Healthy, Happy Halloween
Tips for a spooky safe holiday For kids, few holidays match the thrill of Halloween: staying out late, dressing in costume, and collecting literally tons of treats-an estimated 600 million pounds of Halloween candy was sold last year, at a staggering cost of $2 billion
Heading out the door? Read this article on the new Outside+ app available now on iOS devices for members! Download the app.
For kids, few holidays match the thrill of Halloween: staying out late, dressing in costume, and collecting literally tons of treats-an estimated 600 million pounds of Halloween candy was sold last year, at a staggering cost of $2 billion. If that weren’t frightening enough, potential hazards such as adulterated candy, flammable costumes, and car accidents make trick-or-treating a fairly terrifying prospect. Some tips to keep your kids safe on the scariest night of the year:
Cross safely. According to Centers for Disease Control (CDC) estimates, four times more kids are hit by cars on Halloween than on any other night of the year. Keep your kids safe: little ones should be accompanied by an adult, and always hold hands when crossing streets. Even older kids will benefit from a review of street safety: stay on the sidewalk, stop before crossing, look both ways, cross only at crosswalks, and never cross between parked cars.
Be costume savvy. Black ninja or witch costumes make kids almost impossible to see at night. Encourage lighter colors, or affix reflective tape strips to back, legs, arms, and feet. Costumes should be sized properly to prevent tripping and falling, and shoes should fit and be easy to walk in (no high heels for little ones). Be sure masks don’t impede vision or hearing-younger kids shouldn’t wear them at all. Props should be light and safe, without pointed, sharp, or jagged edges. And for younger children, tape or safety pin a tag with your child’s name, your name, and your phone number to their costumes.
Check candy. Though there’s never been a confirmed report of a stranger randomly poisoning candy, there are a few verified reports of sharp objects, such as needles or razor blades, in candy. So while it’s extremely rare, it is possible. Best to be safe and check candy before kids eat it. Throw away fruit, homemade treats, and anything that’s not in its original wrapper. Be especially cautious of small children choking on nuts or gum-that’s much more likely to happen than poisoning or sharp objects.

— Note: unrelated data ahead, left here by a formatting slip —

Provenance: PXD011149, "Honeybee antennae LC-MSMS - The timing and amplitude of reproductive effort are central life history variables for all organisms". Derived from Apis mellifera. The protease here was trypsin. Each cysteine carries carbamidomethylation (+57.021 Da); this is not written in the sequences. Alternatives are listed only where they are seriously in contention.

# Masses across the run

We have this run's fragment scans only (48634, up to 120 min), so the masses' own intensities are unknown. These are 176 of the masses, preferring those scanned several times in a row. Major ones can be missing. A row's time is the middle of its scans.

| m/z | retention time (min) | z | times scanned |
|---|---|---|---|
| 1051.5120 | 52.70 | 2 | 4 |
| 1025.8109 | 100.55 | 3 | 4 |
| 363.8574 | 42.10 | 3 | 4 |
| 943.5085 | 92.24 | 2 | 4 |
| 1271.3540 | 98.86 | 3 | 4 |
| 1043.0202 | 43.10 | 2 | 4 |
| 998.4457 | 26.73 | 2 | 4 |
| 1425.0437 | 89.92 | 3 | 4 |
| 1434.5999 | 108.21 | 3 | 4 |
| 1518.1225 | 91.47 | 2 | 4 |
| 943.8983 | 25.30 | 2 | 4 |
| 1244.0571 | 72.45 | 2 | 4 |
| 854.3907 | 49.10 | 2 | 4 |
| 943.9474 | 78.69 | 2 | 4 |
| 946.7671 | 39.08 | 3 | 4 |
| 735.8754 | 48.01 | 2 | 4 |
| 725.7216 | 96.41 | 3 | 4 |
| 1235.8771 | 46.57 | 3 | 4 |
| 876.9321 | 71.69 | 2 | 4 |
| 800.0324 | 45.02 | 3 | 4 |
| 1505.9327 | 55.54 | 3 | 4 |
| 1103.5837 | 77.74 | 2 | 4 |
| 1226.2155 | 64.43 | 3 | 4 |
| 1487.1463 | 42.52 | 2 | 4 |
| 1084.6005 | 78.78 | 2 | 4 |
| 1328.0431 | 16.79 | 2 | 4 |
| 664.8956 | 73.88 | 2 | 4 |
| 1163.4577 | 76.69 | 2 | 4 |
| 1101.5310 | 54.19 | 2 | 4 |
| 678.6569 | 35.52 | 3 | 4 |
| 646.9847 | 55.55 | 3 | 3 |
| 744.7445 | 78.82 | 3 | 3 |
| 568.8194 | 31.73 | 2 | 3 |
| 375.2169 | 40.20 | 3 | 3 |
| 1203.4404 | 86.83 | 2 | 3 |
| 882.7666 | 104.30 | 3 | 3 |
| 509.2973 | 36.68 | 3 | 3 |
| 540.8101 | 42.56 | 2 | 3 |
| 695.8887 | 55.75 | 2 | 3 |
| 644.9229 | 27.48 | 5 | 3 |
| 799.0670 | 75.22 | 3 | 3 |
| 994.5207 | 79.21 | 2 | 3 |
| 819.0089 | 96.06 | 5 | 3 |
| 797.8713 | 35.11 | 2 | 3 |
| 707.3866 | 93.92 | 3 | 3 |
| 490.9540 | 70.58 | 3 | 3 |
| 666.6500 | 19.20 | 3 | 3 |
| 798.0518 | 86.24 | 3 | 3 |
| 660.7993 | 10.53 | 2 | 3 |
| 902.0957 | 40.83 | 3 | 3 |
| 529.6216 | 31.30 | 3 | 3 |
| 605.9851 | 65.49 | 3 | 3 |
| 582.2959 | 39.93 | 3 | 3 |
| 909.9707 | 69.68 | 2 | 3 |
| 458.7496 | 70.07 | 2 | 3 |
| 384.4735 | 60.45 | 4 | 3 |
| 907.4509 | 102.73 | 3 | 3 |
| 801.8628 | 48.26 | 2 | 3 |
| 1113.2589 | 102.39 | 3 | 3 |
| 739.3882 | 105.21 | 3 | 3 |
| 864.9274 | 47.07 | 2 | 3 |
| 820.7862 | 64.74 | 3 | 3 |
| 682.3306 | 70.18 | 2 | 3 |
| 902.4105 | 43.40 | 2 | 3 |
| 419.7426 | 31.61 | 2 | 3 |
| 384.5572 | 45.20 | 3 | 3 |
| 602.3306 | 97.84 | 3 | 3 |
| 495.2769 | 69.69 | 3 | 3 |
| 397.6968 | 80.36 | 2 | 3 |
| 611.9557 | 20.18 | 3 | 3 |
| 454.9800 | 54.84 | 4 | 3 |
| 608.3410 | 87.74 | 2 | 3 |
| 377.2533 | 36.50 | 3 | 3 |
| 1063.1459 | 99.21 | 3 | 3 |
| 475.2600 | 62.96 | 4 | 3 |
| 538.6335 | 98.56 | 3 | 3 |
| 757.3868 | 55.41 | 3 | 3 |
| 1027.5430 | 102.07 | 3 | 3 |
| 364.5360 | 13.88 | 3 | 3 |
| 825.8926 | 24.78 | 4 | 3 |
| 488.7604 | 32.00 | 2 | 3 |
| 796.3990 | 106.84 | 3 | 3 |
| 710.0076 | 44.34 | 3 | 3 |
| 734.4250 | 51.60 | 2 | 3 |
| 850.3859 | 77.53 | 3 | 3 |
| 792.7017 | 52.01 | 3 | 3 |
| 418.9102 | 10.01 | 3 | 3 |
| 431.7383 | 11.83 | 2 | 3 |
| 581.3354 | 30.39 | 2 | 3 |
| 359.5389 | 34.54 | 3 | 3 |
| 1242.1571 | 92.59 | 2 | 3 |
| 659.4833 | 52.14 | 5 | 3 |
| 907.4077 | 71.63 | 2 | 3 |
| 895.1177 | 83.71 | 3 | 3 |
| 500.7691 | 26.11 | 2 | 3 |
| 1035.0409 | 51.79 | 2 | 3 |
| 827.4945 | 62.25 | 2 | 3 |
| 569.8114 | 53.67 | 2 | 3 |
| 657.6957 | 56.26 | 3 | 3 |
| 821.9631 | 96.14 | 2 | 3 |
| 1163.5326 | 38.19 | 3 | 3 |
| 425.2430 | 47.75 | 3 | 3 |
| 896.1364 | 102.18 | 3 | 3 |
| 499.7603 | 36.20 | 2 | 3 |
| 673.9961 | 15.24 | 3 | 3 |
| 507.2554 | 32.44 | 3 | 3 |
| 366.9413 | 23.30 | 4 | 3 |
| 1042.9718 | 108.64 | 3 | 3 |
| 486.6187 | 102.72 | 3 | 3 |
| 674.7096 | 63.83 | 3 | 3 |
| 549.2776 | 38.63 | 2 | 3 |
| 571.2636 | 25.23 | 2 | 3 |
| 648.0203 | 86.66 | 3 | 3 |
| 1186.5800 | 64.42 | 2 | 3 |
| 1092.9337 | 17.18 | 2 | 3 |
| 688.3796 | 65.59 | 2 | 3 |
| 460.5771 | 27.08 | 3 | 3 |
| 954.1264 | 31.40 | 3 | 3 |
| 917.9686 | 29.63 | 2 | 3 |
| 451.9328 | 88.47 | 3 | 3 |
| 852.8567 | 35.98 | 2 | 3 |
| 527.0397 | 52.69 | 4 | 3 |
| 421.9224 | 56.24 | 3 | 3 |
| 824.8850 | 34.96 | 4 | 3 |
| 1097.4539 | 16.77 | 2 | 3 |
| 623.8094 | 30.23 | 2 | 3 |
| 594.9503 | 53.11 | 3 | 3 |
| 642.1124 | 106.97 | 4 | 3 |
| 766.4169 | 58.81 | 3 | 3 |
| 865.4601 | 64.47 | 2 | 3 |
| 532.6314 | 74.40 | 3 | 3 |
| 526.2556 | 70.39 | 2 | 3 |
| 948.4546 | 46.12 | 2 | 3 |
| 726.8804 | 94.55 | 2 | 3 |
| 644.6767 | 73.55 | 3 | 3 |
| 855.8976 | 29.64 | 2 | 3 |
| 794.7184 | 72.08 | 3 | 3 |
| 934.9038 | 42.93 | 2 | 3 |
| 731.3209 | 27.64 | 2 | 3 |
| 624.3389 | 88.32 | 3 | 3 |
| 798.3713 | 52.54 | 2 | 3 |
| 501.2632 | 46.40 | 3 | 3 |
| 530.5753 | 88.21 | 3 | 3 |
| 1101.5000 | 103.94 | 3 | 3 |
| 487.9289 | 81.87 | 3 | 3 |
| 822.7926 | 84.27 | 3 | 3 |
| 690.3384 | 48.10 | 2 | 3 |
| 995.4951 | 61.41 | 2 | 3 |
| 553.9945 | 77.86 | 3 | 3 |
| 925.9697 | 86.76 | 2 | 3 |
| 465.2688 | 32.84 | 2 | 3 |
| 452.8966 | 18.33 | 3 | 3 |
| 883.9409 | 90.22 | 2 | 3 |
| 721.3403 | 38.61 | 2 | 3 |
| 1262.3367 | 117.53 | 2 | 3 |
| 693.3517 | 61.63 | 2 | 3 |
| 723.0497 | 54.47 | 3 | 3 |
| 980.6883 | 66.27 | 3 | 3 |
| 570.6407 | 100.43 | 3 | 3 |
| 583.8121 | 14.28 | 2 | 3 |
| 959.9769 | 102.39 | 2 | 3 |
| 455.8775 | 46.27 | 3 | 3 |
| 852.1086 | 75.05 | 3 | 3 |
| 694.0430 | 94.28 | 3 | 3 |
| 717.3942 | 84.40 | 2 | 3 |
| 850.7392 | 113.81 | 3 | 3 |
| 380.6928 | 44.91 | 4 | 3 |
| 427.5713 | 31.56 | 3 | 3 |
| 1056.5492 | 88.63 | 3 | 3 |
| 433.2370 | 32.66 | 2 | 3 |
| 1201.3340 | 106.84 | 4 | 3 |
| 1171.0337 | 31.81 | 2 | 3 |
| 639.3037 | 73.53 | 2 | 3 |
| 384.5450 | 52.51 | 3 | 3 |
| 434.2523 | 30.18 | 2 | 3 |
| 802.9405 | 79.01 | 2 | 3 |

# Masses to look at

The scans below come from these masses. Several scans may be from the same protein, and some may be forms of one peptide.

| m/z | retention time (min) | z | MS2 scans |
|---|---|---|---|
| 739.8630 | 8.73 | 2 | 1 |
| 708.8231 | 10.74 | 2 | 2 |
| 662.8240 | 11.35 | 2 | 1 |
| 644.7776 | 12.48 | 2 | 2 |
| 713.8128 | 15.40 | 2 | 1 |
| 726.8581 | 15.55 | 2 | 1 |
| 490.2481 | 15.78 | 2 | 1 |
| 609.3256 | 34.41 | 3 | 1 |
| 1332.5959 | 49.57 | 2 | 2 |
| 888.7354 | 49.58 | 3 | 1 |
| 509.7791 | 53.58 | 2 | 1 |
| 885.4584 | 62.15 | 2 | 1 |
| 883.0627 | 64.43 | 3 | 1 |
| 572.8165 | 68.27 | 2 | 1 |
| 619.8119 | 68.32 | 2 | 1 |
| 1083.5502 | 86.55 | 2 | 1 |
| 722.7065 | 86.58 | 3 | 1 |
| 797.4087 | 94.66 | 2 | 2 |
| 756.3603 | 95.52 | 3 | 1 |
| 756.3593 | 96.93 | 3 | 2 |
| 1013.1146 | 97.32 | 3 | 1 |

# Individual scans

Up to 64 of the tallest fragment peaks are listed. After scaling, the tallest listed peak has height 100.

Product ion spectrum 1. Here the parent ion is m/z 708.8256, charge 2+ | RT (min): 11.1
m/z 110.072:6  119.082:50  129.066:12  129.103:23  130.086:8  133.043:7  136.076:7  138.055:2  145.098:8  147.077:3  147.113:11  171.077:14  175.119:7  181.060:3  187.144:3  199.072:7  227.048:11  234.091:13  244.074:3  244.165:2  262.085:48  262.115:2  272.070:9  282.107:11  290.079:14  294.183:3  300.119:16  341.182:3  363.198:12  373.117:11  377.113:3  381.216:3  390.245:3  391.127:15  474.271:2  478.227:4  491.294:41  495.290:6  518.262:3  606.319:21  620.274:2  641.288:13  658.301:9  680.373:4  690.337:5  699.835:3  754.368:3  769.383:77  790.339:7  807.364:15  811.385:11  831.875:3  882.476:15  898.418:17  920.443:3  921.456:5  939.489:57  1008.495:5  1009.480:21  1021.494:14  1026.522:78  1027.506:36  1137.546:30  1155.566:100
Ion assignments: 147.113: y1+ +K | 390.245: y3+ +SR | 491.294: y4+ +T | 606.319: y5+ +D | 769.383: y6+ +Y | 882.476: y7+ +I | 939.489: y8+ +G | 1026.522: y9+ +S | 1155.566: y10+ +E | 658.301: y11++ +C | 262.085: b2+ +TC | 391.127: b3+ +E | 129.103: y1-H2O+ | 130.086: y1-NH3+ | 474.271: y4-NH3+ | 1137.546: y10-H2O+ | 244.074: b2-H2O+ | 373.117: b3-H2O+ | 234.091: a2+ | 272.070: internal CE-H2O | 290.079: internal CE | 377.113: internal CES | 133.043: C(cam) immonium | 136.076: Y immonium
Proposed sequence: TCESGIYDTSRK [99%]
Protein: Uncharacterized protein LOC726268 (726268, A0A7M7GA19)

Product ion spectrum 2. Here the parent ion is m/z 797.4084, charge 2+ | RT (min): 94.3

Balance blood sugar. Few Halloween happenings are scarier than an over-sugared kid. Take precautions before the big event. Feed kids a substantial dinner with enough fat, fiber, and protein to balance blood sugar through the evening. (Try our Cheeseburger Jack-o’-Lanterns.) If dinner is early and trick-or-treating is late, arrange for high-protein snacks before kids head out for the evening: beef jerky, mixed nuts, hummus, deviled eggs, roasted chickpeas, protein smoothies, and sliced turkey or cheese are good options.
Few Halloween happenings are scarier than an over-sugared kid, so plan a dinner with enough fat, fiber, and protein to keep their blood sugar balanced.
Protect teeth. From a dental health perspective, Halloween really is a nightmare. You can’t completely prohibit kids from indulging, but you can limit candy consumption. The biggest danger is nibbling throughout the day, which keeps teeth constantly bathed in sugar. Don’t pack candy in school lunches or give it for snacks. Instead, let kids have a couple of pieces after dinner, then brush and floss thoroughly. And for Halloween treats at home, choose xylitol gum-it doesn’t promote decay and can even prevent cavities and improve gum health.
Carve safely. Jack-o’-lanterns are key to Halloween fun, but open flames and sharp carving knives are risky. Don’t let little kids use knives; give them black markers to draw faces on pumpkins. Or buy a pumpkin carving kit-they’re made with dull carving tools that can cut pumpkins, but not fingers. Older kids can use a plastic lettuce knife or a sharp knife with supervision. Scoop out the insides with a metal spoon or ice cream scoop, rather than a sharp knife. And instead of traditional candles, buy flickering flameless tea lights or small pillars for safe illumination.
Soothe stomachs. Overeating candy can give kids a powerful stomachache. Why? The body may not digest large quantities of sugar, and undigested portions can ferment in the lower intestine and produce gas. If your child overindulges, peppermint or ginger can help. Brew a very strong tea (use only one-quarter the usual amount of water) to speed digestion and relieve gas. Chewing on fennel seeds also helps. Or give your child a small amount of baking soda in warm water. Supplements that can help include Nux vomica homeopathic pellets, Bach Rescue Remedy, and papaya enzymes.